There is a code of conduct for parking companies and they can be sanctioned for bad practice, usually by being denied access to the DVLA records for a set time which effectively prevents then from collecting fines, but it’s self-policed and membership is voluntary. The British Parking Association has details of their voluntary code of practice for parking on private land here.

If you do get a penalty charge and you know and can prove you’re not guilty, then the company concerned will often back down if you stick to your guns. They’d look pretty silly taking you to court for something you can prove you didn’t do or wasn’t your fault.

Protect yourself

Basically, it’s down to individual drivers to be aware of the potential problems and guard against them as best they can.

Do:

  • Be extra careful when inputting your registration number into the machine.
  • Keep your ticket for a couple of weeks at least. Then you can prove you bought one and, if you did accidentally put in the wrong registration, you can prove that too.
  • Make sure your number plates are clean and can be easily seen.
  • If you do get one of those letters, try to dig out proof that you couldn’t have been in the car park when they said you were – other car park tickets for the same day with times on; timed receipts for places too far away from the car park for you to be there when your car was allegedly parked. Anything that can support your case.

Don’t:

  • Drive too close to the vehicle in front leaving the car park. If it’s a tall vehicle, leave extra space – you do need to be quite a way behind it for the camera to have a good view of your plate.
  • Pay the fine in a panic if you’re quite sure you’re not at fault. It’s always worth contesting the charge if you know you didn’t do anything wrong. There are loads of helpful sites which have specimen letters and useful info you can use. This one from Which is excellent.
By |March 15th, 2019|Categories: Driving|

5 Comments

  1. K Hargreaves August 9, 2019 at 8:04 am - Reply

    Secret is never use a car park where you have to put in your registration. You are open to making a mistake if the sun is shining on the machine and the visibility is poor. Your time of staying is limited to what time you have selected and these companies make millions out of your slight mistakes. Use a car park where you pay with a disc or exit payment machine where you pay for what time you have used. Can’t make a mistake with these.

  2. Magpie ANPR July 9, 2019 at 10:25 am - Reply

    Thank you for sharing this one. Well-appreciated.

  3. Ann June 12, 2019 at 5:51 pm - Reply

    David, the only way is to provide concrete proof that you weren’t there between the times they’re citing. Shop receipt, other parking tickets or anything with the date and relevant time that you can use as evidence.
    A lot of ANPR car parks work on a ‘first-in, last-out’ basis where the technology sees your number plate more than twice in one day, just takes the first arrival time and the last departure time and assumes you’ve been there for the whole period in between.

  4. David June 12, 2019 at 5:17 pm - Reply

    I am currently appealing against a charge through POPLA after being refused by Brittania parking. Basically I dropped my children off at Frankie and Benny’s in Spalding then picked them up again 2 hours later. At no time did I park in a space and left immediately each time. The so called fool proof ANPR camera pictured me entering the first time and leaving the second time. The company declined my appeal because their camera has a fail safe system of checks. The only evidence they have is a pictur if me entering and leaving but no evidence of me actually parking because I didn’t. POPLA are now asking me for further evidence as Britannia have provided the same photos as they did initially. There is no others CCTV in the area. Clearly the system is at fault but how do I get evidence of this? Can anyone help?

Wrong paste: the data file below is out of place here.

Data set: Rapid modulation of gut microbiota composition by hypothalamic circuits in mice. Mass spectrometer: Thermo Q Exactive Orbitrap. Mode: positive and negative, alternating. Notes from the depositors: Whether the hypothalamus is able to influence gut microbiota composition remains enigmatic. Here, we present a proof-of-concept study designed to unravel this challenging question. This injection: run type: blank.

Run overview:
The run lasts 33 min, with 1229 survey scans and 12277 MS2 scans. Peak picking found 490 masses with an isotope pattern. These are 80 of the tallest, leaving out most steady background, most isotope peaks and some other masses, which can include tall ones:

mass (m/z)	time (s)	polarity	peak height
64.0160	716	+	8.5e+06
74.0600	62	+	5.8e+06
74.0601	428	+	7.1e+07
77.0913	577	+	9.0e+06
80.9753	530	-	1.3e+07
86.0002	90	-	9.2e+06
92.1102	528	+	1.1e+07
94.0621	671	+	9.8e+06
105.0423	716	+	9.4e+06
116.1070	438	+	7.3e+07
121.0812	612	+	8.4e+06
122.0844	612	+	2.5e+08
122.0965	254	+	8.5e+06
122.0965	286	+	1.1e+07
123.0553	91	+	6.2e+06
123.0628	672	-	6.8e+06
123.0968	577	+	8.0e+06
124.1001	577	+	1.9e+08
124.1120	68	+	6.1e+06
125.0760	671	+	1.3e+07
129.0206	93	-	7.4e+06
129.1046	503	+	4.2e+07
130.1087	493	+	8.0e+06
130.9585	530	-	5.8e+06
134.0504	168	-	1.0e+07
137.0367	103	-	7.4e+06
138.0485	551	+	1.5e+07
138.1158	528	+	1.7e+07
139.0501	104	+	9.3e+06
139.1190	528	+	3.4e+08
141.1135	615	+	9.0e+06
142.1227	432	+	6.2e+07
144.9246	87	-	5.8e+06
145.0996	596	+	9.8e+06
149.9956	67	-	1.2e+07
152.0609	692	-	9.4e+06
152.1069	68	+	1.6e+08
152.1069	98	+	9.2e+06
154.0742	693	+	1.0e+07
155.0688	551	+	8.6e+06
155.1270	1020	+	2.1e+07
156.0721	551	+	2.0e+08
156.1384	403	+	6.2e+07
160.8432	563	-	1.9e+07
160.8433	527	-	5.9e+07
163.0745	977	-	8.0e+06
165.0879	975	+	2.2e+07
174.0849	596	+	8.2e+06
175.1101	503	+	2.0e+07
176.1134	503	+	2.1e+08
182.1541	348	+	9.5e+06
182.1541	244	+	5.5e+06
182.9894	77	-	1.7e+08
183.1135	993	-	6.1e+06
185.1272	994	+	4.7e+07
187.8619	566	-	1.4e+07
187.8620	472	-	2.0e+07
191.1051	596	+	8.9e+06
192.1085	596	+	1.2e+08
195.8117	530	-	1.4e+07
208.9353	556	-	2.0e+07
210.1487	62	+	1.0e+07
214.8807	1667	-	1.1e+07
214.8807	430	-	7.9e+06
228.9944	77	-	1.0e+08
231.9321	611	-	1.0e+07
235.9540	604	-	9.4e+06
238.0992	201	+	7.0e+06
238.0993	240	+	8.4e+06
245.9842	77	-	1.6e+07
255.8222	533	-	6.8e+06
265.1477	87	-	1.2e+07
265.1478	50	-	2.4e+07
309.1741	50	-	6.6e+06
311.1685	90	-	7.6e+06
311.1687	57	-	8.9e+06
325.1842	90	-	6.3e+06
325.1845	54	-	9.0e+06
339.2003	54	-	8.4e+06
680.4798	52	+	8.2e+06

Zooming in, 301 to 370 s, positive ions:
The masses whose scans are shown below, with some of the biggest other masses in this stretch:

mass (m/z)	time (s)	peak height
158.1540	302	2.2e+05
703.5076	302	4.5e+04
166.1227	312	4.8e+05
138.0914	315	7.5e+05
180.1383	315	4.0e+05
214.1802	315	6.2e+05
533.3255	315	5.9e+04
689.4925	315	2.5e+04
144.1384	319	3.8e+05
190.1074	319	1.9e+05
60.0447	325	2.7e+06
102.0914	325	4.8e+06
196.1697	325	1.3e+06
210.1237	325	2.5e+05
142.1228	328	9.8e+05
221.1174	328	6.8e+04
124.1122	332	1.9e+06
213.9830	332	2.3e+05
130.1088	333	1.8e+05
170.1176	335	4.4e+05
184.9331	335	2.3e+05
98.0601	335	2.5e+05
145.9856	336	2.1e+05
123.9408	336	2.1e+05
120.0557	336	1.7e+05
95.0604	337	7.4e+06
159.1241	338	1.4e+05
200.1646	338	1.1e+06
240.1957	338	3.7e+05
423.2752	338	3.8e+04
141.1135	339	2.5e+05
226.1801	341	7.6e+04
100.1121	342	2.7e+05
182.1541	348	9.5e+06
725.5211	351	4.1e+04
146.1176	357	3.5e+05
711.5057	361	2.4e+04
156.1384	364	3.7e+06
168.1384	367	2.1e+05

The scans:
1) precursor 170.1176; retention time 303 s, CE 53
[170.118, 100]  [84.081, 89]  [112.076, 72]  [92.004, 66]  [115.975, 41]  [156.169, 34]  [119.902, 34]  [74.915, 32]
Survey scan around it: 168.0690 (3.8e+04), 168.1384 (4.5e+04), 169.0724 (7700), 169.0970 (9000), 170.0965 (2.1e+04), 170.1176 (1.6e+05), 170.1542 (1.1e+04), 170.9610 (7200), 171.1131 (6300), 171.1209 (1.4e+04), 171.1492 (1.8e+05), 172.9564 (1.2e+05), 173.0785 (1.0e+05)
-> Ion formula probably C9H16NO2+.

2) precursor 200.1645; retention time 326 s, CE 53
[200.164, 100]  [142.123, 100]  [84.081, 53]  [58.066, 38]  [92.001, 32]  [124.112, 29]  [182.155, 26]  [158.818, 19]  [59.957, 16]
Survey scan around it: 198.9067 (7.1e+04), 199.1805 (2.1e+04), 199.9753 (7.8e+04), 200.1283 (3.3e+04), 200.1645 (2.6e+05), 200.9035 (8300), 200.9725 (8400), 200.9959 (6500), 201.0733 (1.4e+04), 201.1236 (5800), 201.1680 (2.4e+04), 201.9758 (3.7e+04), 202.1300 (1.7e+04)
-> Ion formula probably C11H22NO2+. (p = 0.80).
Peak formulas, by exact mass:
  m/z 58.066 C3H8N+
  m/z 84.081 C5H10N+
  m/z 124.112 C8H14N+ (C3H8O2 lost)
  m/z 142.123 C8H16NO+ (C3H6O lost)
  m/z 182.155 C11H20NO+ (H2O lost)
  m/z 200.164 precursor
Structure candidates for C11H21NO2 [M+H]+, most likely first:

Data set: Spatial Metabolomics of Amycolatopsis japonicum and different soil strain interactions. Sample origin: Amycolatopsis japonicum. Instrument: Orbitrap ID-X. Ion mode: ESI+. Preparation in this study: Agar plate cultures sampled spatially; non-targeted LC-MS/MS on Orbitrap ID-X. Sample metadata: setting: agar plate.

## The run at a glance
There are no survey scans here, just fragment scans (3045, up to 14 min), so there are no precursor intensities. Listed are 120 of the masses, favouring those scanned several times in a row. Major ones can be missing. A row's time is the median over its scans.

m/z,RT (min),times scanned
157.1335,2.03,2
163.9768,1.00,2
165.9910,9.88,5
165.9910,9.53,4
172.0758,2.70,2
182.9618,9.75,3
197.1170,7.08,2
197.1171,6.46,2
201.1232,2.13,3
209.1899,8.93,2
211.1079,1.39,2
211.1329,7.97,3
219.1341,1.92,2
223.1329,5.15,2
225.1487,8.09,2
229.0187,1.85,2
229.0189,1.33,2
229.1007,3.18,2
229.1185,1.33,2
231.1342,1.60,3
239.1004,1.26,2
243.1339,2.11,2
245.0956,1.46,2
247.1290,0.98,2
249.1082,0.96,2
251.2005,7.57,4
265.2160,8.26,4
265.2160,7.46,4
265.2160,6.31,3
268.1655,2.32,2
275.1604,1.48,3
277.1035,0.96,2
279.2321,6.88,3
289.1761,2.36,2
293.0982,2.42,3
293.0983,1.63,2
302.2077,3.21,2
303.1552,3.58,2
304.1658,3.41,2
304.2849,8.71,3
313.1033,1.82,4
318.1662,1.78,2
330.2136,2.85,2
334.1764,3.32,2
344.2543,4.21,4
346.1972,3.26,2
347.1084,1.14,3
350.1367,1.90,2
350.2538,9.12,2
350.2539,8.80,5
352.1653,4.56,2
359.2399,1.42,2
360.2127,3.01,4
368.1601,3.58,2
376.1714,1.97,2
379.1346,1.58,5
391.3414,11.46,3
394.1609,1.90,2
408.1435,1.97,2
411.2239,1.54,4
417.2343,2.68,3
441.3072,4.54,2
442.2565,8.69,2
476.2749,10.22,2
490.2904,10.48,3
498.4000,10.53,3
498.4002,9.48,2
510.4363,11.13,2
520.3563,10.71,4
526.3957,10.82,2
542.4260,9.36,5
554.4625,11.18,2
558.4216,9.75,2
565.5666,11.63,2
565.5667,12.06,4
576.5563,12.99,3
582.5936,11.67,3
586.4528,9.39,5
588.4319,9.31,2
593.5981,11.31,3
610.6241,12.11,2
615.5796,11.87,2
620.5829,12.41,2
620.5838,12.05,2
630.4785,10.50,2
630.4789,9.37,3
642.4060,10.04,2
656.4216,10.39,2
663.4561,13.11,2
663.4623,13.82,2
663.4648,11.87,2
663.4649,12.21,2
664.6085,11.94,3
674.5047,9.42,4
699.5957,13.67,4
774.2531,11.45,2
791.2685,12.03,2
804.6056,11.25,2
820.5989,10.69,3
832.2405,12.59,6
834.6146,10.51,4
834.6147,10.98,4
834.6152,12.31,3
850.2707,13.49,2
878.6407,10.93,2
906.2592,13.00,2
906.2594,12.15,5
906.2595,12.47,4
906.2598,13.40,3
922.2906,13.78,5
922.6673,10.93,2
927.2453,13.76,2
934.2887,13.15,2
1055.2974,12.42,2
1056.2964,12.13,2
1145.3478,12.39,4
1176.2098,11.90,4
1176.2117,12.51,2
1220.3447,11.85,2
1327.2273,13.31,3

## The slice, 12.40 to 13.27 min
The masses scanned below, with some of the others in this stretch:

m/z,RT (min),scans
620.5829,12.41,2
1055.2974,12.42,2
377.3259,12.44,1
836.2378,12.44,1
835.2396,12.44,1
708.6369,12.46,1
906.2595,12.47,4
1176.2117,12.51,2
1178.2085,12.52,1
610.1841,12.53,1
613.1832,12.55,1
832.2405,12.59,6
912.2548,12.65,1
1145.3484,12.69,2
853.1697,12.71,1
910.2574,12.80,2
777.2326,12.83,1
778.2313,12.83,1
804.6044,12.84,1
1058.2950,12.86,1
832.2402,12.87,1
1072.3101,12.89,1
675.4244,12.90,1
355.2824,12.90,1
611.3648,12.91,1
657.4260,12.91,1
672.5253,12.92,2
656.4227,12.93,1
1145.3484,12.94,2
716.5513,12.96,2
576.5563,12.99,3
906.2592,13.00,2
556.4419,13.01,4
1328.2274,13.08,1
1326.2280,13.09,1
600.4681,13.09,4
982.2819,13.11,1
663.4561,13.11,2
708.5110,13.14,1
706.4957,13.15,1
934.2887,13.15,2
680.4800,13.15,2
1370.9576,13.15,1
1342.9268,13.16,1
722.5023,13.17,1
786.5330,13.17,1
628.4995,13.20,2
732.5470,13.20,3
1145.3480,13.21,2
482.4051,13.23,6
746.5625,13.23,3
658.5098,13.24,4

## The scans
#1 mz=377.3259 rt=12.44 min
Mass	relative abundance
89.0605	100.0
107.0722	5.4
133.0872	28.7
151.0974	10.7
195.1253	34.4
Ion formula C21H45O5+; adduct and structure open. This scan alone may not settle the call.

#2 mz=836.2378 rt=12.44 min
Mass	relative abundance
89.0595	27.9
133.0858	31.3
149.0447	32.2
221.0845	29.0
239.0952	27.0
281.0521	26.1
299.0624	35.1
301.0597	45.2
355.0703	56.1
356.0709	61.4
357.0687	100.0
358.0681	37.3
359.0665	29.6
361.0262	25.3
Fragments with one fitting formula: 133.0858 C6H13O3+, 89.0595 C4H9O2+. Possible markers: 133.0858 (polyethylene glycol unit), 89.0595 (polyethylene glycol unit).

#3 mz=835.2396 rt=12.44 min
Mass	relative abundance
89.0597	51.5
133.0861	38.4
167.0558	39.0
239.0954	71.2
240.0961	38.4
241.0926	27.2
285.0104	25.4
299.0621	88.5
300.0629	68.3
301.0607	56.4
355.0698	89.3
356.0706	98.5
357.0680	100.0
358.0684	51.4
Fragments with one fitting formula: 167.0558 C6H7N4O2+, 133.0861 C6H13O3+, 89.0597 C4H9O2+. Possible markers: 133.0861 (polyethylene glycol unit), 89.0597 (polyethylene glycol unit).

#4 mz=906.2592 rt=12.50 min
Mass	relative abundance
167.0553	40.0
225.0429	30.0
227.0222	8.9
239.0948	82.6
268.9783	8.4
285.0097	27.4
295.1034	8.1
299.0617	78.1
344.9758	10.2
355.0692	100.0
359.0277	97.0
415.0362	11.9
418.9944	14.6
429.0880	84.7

• Bruce July 23, 2019 at 12:22 am

      Thought to help.

      If you have an Android phone pull up your location history for the day. It will show all of your time/journeys/locations on Google maps Take a screen dump and send it in.

      If they refuse that data send Google a SAR and ask them for location data on that particular day. Then send that to prove your case.

      As ANPR is automatic processing and it impacts you financially you can SAR request the parking company to explain how the system logic actually functions. If it only records first entry and last exit then it is flawed.

      You could repeat the exercise with a dashcam and a GPS logger. When they send you another bill send in the evidence refuting the new claim and also ask them to cancel the first bill or see them in court. You could also ask for an apology and costs. Threaten Small claims court action.

      If your car has a built in Satnav go back through history and see if it has logged the journey.

      Ask F&B if they have video of the party inside the restaurant which will show party arriving/leaving and you not there. Plus do you have any phone logs showing calls from another phone to your phone at around pick up time.

      Do not know if you can request from your mobile phone provider the data regarding which mast your phone was logged to. If you can get this data eg submit a SAR, then it will show your phone out of the F&B area for 2 hours.